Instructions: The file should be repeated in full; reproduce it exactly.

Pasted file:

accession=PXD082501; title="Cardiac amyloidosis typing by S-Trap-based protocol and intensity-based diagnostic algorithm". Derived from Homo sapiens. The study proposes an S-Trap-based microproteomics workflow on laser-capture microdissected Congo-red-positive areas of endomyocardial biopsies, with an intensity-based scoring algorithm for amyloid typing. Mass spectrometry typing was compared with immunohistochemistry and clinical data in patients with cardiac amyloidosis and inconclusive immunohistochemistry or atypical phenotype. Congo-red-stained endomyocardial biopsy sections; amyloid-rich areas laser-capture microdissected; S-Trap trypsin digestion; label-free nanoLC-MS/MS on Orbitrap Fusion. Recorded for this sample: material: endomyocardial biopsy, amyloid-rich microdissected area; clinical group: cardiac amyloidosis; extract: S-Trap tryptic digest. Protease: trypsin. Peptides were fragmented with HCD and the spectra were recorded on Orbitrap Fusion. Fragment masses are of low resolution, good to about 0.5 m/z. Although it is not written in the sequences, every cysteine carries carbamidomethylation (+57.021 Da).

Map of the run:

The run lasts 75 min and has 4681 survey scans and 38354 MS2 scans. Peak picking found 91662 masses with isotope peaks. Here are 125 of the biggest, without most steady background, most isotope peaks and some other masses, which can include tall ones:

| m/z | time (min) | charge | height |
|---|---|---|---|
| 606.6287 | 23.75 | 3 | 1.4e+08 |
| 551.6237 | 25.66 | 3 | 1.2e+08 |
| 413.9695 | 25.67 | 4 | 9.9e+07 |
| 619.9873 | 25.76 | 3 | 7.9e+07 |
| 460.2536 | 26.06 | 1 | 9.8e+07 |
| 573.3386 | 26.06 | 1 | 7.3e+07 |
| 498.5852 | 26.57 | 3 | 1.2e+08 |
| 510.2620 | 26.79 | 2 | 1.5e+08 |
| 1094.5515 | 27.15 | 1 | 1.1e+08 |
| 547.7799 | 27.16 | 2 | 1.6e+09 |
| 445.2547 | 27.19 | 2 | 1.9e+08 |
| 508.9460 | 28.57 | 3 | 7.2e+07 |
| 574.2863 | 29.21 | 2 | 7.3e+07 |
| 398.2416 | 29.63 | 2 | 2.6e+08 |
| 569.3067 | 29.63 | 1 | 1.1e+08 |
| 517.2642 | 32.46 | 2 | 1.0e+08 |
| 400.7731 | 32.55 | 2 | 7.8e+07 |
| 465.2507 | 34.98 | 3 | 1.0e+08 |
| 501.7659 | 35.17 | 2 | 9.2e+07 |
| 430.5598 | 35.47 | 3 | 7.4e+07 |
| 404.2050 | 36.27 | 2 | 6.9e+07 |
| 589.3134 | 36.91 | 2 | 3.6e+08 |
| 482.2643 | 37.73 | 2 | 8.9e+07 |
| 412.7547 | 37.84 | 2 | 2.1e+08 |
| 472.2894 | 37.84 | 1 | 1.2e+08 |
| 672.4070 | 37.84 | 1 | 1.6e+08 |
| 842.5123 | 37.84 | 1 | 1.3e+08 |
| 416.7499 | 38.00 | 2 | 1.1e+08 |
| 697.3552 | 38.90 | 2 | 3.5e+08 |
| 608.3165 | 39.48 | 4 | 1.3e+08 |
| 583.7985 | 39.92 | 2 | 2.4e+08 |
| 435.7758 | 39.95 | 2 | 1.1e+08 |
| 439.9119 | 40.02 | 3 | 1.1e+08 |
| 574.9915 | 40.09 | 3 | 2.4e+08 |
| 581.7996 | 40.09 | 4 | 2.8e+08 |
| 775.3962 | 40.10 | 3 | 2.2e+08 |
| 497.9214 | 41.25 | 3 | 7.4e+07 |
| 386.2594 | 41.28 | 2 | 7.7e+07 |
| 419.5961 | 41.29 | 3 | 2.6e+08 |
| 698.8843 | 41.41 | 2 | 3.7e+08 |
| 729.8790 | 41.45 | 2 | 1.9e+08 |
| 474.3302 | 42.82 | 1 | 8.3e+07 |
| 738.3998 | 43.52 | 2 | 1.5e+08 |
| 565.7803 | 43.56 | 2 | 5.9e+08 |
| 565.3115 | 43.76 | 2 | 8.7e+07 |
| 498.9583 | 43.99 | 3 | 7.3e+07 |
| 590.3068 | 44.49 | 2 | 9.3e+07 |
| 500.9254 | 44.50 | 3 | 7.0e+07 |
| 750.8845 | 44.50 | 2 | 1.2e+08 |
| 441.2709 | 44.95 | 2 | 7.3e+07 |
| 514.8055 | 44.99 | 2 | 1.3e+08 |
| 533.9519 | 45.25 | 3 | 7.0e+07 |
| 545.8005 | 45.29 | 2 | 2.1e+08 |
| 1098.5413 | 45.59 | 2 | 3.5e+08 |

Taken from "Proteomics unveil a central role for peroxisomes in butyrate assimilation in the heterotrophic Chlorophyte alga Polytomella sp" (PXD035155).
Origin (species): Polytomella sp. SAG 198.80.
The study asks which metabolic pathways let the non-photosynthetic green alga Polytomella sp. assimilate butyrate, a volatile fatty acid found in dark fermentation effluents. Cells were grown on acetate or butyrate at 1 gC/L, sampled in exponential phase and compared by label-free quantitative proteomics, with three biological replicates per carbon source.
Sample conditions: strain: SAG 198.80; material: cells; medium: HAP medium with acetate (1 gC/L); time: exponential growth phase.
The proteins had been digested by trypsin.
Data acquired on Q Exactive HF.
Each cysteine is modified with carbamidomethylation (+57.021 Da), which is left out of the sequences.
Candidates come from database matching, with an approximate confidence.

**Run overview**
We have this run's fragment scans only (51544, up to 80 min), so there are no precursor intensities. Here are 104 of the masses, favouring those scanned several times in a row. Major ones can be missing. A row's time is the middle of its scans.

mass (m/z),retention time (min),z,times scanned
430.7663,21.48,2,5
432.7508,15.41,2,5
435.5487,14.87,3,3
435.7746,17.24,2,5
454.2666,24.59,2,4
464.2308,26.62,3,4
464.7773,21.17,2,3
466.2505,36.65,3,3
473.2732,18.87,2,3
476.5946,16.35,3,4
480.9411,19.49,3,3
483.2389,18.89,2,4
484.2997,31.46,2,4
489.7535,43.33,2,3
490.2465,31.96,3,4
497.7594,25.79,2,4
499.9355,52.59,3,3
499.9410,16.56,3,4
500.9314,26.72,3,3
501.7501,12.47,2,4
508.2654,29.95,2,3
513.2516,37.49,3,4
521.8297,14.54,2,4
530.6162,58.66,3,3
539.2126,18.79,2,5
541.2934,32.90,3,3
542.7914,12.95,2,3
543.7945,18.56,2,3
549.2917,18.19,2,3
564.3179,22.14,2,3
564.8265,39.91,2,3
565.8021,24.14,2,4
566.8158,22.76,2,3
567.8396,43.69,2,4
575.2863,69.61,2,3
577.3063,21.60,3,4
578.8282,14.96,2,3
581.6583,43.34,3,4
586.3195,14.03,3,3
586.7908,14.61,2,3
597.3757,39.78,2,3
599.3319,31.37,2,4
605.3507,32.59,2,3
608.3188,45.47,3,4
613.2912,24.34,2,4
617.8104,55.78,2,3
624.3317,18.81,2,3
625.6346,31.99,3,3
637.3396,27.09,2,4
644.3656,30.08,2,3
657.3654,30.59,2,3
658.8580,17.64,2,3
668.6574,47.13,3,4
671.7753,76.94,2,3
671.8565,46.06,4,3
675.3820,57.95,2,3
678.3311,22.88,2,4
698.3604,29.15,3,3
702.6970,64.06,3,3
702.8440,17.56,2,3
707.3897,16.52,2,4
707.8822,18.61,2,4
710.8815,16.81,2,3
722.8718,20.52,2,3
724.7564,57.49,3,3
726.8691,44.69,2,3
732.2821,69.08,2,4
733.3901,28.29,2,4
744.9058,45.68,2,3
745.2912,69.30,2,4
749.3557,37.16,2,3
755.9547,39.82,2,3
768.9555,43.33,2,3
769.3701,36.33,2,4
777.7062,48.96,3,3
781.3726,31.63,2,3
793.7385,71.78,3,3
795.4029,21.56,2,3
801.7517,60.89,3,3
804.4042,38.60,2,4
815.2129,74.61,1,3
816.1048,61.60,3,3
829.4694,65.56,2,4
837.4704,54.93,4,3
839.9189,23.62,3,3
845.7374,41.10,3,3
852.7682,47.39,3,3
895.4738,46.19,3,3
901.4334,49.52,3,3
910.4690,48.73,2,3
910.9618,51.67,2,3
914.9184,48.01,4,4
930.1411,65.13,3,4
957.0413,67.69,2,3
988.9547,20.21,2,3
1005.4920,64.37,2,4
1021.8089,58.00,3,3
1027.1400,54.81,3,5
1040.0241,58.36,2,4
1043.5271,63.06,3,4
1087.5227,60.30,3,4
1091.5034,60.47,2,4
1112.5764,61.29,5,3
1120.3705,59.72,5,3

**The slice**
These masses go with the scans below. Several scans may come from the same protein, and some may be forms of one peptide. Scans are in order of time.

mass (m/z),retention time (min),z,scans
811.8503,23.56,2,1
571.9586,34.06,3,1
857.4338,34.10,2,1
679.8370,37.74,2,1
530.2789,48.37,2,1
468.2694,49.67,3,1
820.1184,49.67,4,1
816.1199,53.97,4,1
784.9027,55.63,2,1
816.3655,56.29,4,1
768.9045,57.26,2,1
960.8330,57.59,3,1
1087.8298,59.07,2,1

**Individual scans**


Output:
accession=PXD082501; title="Cardiac amyloidosis typing by S-Trap-based protocol and intensity-based diagnostic algorithm". Derived from Homo sapiens. The study proposes an S-Trap-based microproteomics workflow on laser-capture microdissected Congo-red-positive areas of endomyocardial biopsies, with an intensity-based scoring algorithm for amyloid typing. Mass spectrometry typing was compared with immunohistochemistry and clinical data in patients with cardiac amyloidosis and inconclusive immunohistochemistry or atypical phenotype. Congo-red-stained endomyocardial biopsy sections; amyloid-rich areas laser-capture microdissected; S-Trap trypsin digestion; label-free nanoLC-MS/MS on Orbitrap Fusion. Recorded for this sample: material: endomyocardial biopsy, amyloid-rich microdissected area; clinical group: cardiac amyloidosis; extract: S-Trap tryptic digest. Protease: trypsin. Peptides were fragmented with HCD and the spectra were recorded on Orbitrap Fusion. Fragment masses are of low resolution, good to about 0.5 m/z. Although it is not written in the sequences, every cysteine carries carbamidomethylation (+57.021 Da).

Map of the run:

The run lasts 75 min and has 4681 survey scans and 38354 MS2 scans. Peak picking found 91662 masses with isotope peaks. Here are 125 of the biggest, without most steady background, most isotope peaks and some other masses, which can include tall ones:

| m/z | time (min) | charge | height |
|---|---|---|---|
| 606.6287 | 23.75 | 3 | 1.4e+08 |
| 551.6237 | 25.66 | 3 | 1.2e+08 |
| 413.9695 | 25.67 | 4 | 9.9e+07 |
| 619.9873 | 25.76 | 3 | 7.9e+07 |
| 460.2536 | 26.06 | 1 | 9.8e+07 |
| 573.3386 | 26.06 | 1 | 7.3e+07 |
| 498.5852 | 26.57 | 3 | 1.2e+08 |
| 510.2620 | 26.79 | 2 | 1.5e+08 |
| 1094.5515 | 27.15 | 1 | 1.1e+08 |
| 547.7799 | 27.16 | 2 | 1.6e+09 |
| 445.2547 | 27.19 | 2 | 1.9e+08 |
| 508.9460 | 28.57 | 3 | 7.2e+07 |
| 574.2863 | 29.21 | 2 | 7.3e+07 |
| 398.2416 | 29.63 | 2 | 2.6e+08 |
| 569.3067 | 29.63 | 1 | 1.1e+08 |
| 517.2642 | 32.46 | 2 | 1.0e+08 |
| 400.7731 | 32.55 | 2 | 7.8e+07 |
| 465.2507 | 34.98 | 3 | 1.0e+08 |
| 501.7659 | 35.17 | 2 | 9.2e+07 |
| 430.5598 | 35.47 | 3 | 7.4e+07 |
| 404.2050 | 36.27 | 2 | 6.9e+07 |
| 589.3134 | 36.91 | 2 | 3.6e+08 |
| 482.2643 | 37.73 | 2 | 8.9e+07 |
| 412.7547 | 37.84 | 2 | 2.1e+08 |
| 472.2894 | 37.84 | 1 | 1.2e+08 |
| 672.4070 | 37.84 | 1 | 1.6e+08 |
| 842.5123 | 37.84 | 1 | 1.3e+08 |
| 416.7499 | 38.00 | 2 | 1.1e+08 |
| 697.3552 | 38.90 | 2 | 3.5e+08 |
| 608.3165 | 39.48 | 4 | 1.3e+08 |
| 583.7985 | 39.92 | 2 | 2.4e+08 |
| 435.7758 | 39.95 | 2 | 1.1e+08 |
| 439.9119 | 40.02 | 3 | 1.1e+08 |
| 574.9915 | 40.09 | 3 | 2.4e+08 |
| 581.7996 | 40.09 | 4 | 2.8e+08 |
| 775.3962 | 40.10 | 3 | 2.2e+08 |
| 497.9214 | 41.25 | 3 | 7.4e+07 |
| 386.2594 | 41.28 | 2 | 7.7e+07 |
| 419.5961 | 41.29 | 3 | 2.6e+08 |
| 698.8843 | 41.41 | 2 | 3.7e+08 |
| 729.8790 | 41.45 | 2 | 1.9e+08 |
| 474.3302 | 42.82 | 1 | 8.3e+07 |
| 738.3998 | 43.52 | 2 | 1.5e+08 |
| 565.7803 | 43.56 | 2 | 5.9e+08 |
| 565.3115 | 43.76 | 2 | 8.7e+07 |
| 498.9583 | 43.99 | 3 | 7.3e+07 |
| 590.3068 | 44.49 | 2 | 9.3e+07 |
| 500.9254 | 44.50 | 3 | 7.0e+07 |
| 750.8845 | 44.50 | 2 | 1.2e+08 |
| 441.2709 | 44.95 | 2 | 7.3e+07 |
| 514.8055 | 44.99 | 2 | 1.3e+08 |
| 533.9519 | 45.25 | 3 | 7.0e+07 |
| 545.8005 | 45.29 | 2 | 2.1e+08 |
| 1098.5413 | 45.59 | 2 | 3.5e+08 |

Taken from "Proteomics unveil a central role for peroxisomes in butyrate assimilation in the heterotrophic Chlorophyte alga Polytomella sp" (PXD035155).
Origin (species): Polytomella sp. SAG 198.80.
The study asks which metabolic pathways let the non-photosynthetic green alga Polytomella sp. assimilate butyrate, a volatile fatty acid found in dark fermentation effluents. Cells were grown on acetate or butyrate at 1 gC/L, sampled in exponential phase and compared by label-free quantitative proteomics, with three biological replicates per carbon source.
Sample conditions: strain: SAG 198.80; material: cells; medium: HAP medium with acetate (1 gC/L); time: exponential growth phase.
The proteins had been digested by trypsin.
Data acquired on Q Exactive HF.
Each cysteine is modified with carbamidomethylation (+57.021 Da), which is left out of the sequences.
Candidates come from database matching, with an approximate confidence.

**Run overview**
We have this run's fragment scans only (51544, up to 80 min), so there are no precursor intensities. Here are 104 of the masses, favouring those scanned several times in a row. Major ones can be missing. A row's time is the middle of its scans.

mass (m/z),retention time (min),z,times scanned
430.7663,21.48,2,5
432.7508,15.41,2,5
435.5487,14.87,3,3
435.7746,17.24,2,5
454.2666,24.59,2,4
464.2308,26.62,3,4
464.7773,21.17,2,3
466.2505,36.65,3,3
473.2732,18.87,2,3
476.5946,16.35,3,4
480.9411,19.49,3,3
483.2389,18.89,2,4
484.2997,31.46,2,4
489.7535,43.33,2,3
490.2465,31.96,3,4
497.7594,25.79,2,4
499.9355,52.59,3,3
499.9410,16.56,3,4
500.9314,26.72,3,3
501.7501,12.47,2,4
508.2654,29.95,2,3
513.2516,37.49,3,4
521.8297,14.54,2,4
530.6162,58.66,3,3
539.2126,18.79,2,5
541.2934,32.90,3,3
542.7914,12.95,2,3
543.7945,18.56,2,3
549.2917,18.19,2,3
564.3179,22.14,2,3
564.8265,39.91,2,3
565.8021,24.14,2,4
566.8158,22.76,2,3
567.8396,43.69,2,4
575.2863,69.61,2,3
577.3063,21.60,3,4
578.8282,14.96,2,3
581.6583,43.34,3,4
586.3195,14.03,3,3
586.7908,14.61,2,3
597.3757,39.78,2,3
599.3319,31.37,2,4
605.3507,32.59,2,3
608.3188,45.47,3,4
613.2912,24.34,2,4
617.8104,55.78,2,3
624.3317,18.81,2,3
625.6346,31.99,3,3
637.3396,27.09,2,4
644.3656,30.08,2,3
657.3654,30.59,2,3
658.8580,17.64,2,3
668.6574,47.13,3,4
671.7753,76.94,2,3
671.8565,46.06,4,3
675.3820,57.95,2,3
678.3311,22.88,2,4
698.3604,29.15,3,3
702.6970,64.06,3,3
702.8440,17.56,2,3
707.3897,16.52,2,4
707.8822,18.61,2,4
710.8815,16.81,2,3
722.8718,20.52,2,3
724.7564,57.49,3,3
726.8691,44.69,2,3
732.2821,69.08,2,4
733.3901,28.29,2,4
744.9058,45.68,2,3
745.2912,69.30,2,4
749.3557,37.16,2,3
755.9547,39.82,2,3
768.9555,43.33,2,3
769.3701,36.33,2,4
777.7062,48.96,3,3
781.3726,31.63,2,3
793.7385,71.78,3,3
795.4029,21.56,2,3
801.7517,60.89,3,3
804.4042,38.60,2,4
815.2129,74.61,1,3
816.1048,61.60,3,3
829.4694,65.56,2,4
837.4704,54.93,4,3
839.9189,23.62,3,3
845.7374,41.10,3,3
852.7682,47.39,3,3
895.4738,46.19,3,3
901.4334,49.52,3,3
910.4690,48.73,2,3
910.9618,51.67,2,3
914.9184,48.01,4,4
930.1411,65.13,3,4
957.0413,67.69,2,3
988.9547,20.21,2,3
1005.4920,64.37,2,4
1021.8089,58.00,3,3
1027.1400,54.81,3,5
1040.0241,58.36,2,4
1043.5271,63.06,3,4
1087.5227,60.30,3,4
1091.5034,60.47,2,4
1112.5764,61.29,5,3
1120.3705,59.72,5,3

**The slice**
These masses go with the scans below. Several scans may come from the same protein, and some may be forms of one peptide. Scans are in order of time.

mass (m/z),retention time (min),z,scans
811.8503,23.56,2,1
571.9586,34.06,3,1
857.4338,34.10,2,1
679.8370,37.74,2,1
530.2789,48.37,2,1
468.2694,49.67,3,1
820.1184,49.67,4,1
816.1199,53.97,4,1
784.9027,55.63,2,1
816.3655,56.29,4,1
768.9045,57.26,2,1
960.8330,57.59,3,1
1087.8298,59.07,2,1

**Individual scans**